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scale by institutions, that is clearly unfair. As William J. ONeil put it:

They [the institutions] are allowed to hook up directly to the New York Stock Exchanges own computers and spit out massive market orders instantaneously. You and I must contact our brokers and have them transmit our orders by wire to New York, for execution several minutes later. 5

In lieu of complete deregulation of the markets, which is the ideal alternative as far as Im concerned, the least the regulators could do is define clearly what "manipulation" is, so that everyone understands the requirements of trading within the bounds of so -called "legality."

Beginning in the mid-1980s, programs completely changed the character of intraday price movements, introducing a degree of uncertainty that never existed before. Now, at any moment, the judgment of one program manager can start a buy or sell program that may create a swing in the market of from 5 to 30 or more points on a purely technical basis (that is, without any fundamental changes in the eamings prospects of the underlying stocks). (Se e Figure 6.2.)

1 used to day-trade the S&P futures by the clock. Before programs, you never saw a sell-off last more than 1 2 hours without some kind of rally. You also very rarely saw the kind of spikes in either direction as you see them now. Because the institutions deal in such huge size, and because the public has fled the markets, when you day-trade the S&Ps now, it feels like you are performing with a gun at your back. At any moment, a program manager can pull the trigger, and the market roars again st you before you have time to get out with just a small loss, especially if you are trading large size.

Being caught on the wrong side of a program-induced swing in the short term can be deadly financially to the trader or speculator. But being on the right side

5 Minute Chart







"M........."t.* H-

5ell Programs

...... In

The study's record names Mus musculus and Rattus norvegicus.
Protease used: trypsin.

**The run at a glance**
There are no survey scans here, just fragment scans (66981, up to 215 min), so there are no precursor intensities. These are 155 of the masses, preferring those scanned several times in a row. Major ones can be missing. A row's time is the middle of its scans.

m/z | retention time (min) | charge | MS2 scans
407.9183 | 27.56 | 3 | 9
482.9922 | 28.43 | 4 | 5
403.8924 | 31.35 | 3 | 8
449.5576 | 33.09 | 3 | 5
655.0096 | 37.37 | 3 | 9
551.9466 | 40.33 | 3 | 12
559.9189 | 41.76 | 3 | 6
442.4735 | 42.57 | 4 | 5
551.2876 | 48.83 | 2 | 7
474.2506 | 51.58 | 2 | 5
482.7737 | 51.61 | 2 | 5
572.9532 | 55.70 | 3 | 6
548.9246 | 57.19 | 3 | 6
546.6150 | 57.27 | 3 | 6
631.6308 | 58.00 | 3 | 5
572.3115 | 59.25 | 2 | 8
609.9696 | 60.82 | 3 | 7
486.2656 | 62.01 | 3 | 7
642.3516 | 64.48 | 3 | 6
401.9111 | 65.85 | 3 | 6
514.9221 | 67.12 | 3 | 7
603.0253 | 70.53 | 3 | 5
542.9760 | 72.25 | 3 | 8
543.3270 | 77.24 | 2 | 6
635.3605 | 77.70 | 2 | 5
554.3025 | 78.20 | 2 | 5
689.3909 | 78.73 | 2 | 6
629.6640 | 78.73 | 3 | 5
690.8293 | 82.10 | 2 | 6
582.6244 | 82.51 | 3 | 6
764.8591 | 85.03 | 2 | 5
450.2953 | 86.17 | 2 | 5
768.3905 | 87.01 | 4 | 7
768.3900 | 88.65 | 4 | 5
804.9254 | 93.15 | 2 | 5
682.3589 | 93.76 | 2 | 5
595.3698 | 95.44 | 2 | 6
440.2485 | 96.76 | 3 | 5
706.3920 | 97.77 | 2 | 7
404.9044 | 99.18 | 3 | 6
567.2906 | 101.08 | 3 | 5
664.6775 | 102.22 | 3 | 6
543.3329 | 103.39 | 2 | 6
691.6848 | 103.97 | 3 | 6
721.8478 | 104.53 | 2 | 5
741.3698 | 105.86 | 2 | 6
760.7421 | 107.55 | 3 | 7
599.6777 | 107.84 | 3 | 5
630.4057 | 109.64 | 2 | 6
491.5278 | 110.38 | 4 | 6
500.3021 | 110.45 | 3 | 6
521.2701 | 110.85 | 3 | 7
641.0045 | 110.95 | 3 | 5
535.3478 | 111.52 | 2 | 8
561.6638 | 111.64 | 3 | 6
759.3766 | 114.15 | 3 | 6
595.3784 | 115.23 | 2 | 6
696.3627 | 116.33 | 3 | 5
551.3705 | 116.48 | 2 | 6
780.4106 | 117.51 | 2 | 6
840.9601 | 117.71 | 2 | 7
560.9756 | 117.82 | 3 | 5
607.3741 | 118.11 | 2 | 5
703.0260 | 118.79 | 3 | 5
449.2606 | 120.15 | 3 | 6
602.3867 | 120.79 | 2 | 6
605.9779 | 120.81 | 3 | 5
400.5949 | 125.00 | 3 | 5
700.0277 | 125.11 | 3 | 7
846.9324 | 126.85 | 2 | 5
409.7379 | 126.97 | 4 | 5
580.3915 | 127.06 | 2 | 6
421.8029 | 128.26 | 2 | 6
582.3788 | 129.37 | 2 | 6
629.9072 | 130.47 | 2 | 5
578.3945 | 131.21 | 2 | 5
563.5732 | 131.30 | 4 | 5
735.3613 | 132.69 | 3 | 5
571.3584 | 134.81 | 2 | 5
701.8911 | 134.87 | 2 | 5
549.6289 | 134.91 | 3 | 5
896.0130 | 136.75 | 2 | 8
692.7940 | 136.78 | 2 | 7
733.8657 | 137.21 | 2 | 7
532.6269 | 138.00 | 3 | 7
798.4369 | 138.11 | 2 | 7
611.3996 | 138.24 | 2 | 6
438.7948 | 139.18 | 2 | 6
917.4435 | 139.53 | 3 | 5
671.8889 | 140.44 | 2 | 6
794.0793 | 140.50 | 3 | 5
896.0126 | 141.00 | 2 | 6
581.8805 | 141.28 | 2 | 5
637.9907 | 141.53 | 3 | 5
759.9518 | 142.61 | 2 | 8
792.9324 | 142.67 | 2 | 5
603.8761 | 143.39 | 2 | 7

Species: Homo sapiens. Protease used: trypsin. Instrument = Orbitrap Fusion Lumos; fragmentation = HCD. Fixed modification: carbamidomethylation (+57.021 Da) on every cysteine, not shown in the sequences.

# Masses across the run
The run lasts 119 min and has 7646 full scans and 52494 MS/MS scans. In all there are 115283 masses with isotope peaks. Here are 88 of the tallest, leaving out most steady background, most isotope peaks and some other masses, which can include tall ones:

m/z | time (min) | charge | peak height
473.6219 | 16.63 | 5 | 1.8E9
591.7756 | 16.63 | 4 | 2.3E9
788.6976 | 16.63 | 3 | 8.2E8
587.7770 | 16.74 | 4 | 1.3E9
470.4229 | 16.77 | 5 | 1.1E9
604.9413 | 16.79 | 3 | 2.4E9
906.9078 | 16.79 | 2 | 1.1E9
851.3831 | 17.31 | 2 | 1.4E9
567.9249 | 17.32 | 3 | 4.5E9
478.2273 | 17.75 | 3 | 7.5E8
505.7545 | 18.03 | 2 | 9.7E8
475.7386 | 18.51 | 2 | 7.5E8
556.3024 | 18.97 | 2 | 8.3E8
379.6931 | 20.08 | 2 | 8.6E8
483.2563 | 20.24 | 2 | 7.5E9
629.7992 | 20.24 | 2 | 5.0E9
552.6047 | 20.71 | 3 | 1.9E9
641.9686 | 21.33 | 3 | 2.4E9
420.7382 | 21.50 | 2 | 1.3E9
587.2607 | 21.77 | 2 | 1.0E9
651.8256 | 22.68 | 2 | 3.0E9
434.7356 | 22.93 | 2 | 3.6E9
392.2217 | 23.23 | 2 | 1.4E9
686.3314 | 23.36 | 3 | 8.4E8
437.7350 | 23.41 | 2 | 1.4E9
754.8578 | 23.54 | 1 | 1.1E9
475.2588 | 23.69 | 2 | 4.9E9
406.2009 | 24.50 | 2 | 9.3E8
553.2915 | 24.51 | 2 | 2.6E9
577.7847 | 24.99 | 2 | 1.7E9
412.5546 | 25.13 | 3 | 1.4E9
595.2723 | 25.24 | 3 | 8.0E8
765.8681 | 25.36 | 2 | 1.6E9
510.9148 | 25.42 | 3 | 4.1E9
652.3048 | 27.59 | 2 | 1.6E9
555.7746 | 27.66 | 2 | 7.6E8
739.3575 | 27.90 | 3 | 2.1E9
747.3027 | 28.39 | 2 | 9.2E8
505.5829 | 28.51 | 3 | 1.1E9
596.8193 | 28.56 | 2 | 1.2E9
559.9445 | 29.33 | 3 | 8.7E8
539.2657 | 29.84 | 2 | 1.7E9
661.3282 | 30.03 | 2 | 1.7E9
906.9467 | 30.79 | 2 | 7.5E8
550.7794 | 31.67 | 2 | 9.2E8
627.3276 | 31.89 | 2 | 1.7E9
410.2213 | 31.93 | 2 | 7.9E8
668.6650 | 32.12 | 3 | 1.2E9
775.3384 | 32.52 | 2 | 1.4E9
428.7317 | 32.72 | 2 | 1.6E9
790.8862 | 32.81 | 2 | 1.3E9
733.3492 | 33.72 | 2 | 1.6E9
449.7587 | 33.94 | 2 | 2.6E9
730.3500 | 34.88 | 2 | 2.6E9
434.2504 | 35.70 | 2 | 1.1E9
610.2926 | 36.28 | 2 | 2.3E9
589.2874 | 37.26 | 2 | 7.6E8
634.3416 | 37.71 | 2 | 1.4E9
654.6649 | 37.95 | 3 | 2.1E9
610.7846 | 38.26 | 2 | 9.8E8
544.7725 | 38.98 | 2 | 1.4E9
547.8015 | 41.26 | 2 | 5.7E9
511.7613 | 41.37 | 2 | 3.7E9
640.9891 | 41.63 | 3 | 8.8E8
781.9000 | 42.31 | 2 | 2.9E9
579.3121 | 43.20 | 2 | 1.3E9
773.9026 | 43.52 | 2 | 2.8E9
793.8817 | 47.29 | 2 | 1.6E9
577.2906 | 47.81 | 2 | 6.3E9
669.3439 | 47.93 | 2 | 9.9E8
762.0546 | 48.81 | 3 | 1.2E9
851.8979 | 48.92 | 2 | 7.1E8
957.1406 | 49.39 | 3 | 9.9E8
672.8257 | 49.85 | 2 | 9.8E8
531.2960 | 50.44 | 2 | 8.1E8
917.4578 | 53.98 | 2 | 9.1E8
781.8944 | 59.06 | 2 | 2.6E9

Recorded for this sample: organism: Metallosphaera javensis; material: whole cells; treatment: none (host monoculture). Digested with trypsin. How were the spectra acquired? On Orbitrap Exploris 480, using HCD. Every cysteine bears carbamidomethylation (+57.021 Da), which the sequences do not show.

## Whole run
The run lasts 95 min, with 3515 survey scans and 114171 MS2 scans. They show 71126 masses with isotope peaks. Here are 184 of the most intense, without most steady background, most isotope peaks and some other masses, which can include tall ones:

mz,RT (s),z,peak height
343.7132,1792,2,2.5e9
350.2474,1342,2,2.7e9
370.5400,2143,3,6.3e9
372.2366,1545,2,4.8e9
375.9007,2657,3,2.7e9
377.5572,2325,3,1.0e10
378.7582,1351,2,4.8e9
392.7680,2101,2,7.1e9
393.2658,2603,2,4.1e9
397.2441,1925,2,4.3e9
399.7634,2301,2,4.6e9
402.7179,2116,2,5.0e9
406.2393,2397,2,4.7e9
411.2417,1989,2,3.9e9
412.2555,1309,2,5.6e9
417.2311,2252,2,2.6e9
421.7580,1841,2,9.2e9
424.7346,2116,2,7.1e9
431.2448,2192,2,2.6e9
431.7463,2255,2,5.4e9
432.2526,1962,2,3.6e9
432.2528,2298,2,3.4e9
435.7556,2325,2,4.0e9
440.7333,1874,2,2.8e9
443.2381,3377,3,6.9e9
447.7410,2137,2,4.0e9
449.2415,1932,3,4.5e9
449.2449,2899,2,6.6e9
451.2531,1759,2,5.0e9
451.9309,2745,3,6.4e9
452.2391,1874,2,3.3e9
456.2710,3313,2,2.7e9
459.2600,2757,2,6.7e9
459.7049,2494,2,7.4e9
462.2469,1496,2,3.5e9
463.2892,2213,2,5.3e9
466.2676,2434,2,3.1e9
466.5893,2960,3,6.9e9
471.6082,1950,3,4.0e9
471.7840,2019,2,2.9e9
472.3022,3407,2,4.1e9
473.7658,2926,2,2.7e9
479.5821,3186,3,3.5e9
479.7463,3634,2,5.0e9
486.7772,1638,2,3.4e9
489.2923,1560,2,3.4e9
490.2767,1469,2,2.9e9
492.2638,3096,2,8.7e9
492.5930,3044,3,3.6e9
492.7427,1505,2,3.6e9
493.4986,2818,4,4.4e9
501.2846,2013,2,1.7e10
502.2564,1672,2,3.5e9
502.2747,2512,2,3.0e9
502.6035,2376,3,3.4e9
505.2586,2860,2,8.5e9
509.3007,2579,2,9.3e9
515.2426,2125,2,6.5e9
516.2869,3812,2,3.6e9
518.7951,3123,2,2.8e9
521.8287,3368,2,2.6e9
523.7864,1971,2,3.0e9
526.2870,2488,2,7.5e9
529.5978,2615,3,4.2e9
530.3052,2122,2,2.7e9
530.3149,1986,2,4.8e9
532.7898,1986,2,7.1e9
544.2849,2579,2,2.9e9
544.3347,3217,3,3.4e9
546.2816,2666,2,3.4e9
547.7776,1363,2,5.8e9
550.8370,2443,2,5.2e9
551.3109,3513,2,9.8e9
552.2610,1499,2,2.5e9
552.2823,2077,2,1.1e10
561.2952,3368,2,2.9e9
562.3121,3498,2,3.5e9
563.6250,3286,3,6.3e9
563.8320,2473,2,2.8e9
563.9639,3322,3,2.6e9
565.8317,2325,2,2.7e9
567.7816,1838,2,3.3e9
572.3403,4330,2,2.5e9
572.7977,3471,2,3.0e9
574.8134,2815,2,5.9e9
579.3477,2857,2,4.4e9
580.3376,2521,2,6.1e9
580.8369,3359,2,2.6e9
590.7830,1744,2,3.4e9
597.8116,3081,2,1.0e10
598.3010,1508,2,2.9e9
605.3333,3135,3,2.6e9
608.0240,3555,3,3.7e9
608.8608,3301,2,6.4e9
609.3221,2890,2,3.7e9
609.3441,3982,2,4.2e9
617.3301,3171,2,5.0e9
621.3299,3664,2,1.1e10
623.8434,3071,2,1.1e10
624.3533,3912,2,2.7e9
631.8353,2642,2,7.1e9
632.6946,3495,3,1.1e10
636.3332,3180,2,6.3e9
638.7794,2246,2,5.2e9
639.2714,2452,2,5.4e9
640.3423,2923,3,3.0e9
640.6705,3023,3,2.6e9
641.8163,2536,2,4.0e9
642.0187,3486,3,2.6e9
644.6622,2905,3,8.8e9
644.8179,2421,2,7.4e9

32600 32400 32200 32000



TQ 20/20 1991 CQG Inc.

Figure 6.2 Five-minute bar chart for December 1990 S&P Futures and S&P Cash Index-how program trading affects intraday price movements. Prior to program trading, the market never sold off this sharply for so long a period without being interrupted by at least a small rally. Programs move both the futures and the averages dramatically, often confusing ones perception of market price movements.

can be equally rewarding. The problem is that since one persons judgement causes the move, and since no one knows the plan but that person and perhaps a handful of others, being involved in short -term trading is much more difficult today and often can tum into something of a crapshoot. However, by watching the charts of the S&P 500 cash and S&P 500 futures index, prudent speculators or investors can leam to recognize the pattem of program price movements and time their buys and sells to optimize profits. This kind of market timing can add significantly to portfolio profits. Conversely, to buy or sell large blocks of stocks or futures "at the market" in the presence of a program is simply foolis h.

Over the intermediate-term and long-term, programs cannot fundamentally manipulate prices, but they can change the character of the price trend, accelerating intermediate price movements in one

direction or the other. On the upside, their massive involv ement can generate long speculative interest. On the short side, they can have a devastating impact on the speed of major market downturns, as happened in the October 1987 crash.

Coming into October, the market was in trouble from a fundamental point of vi ew. Prices were at 21 times eamings, one of the highest PEs in history.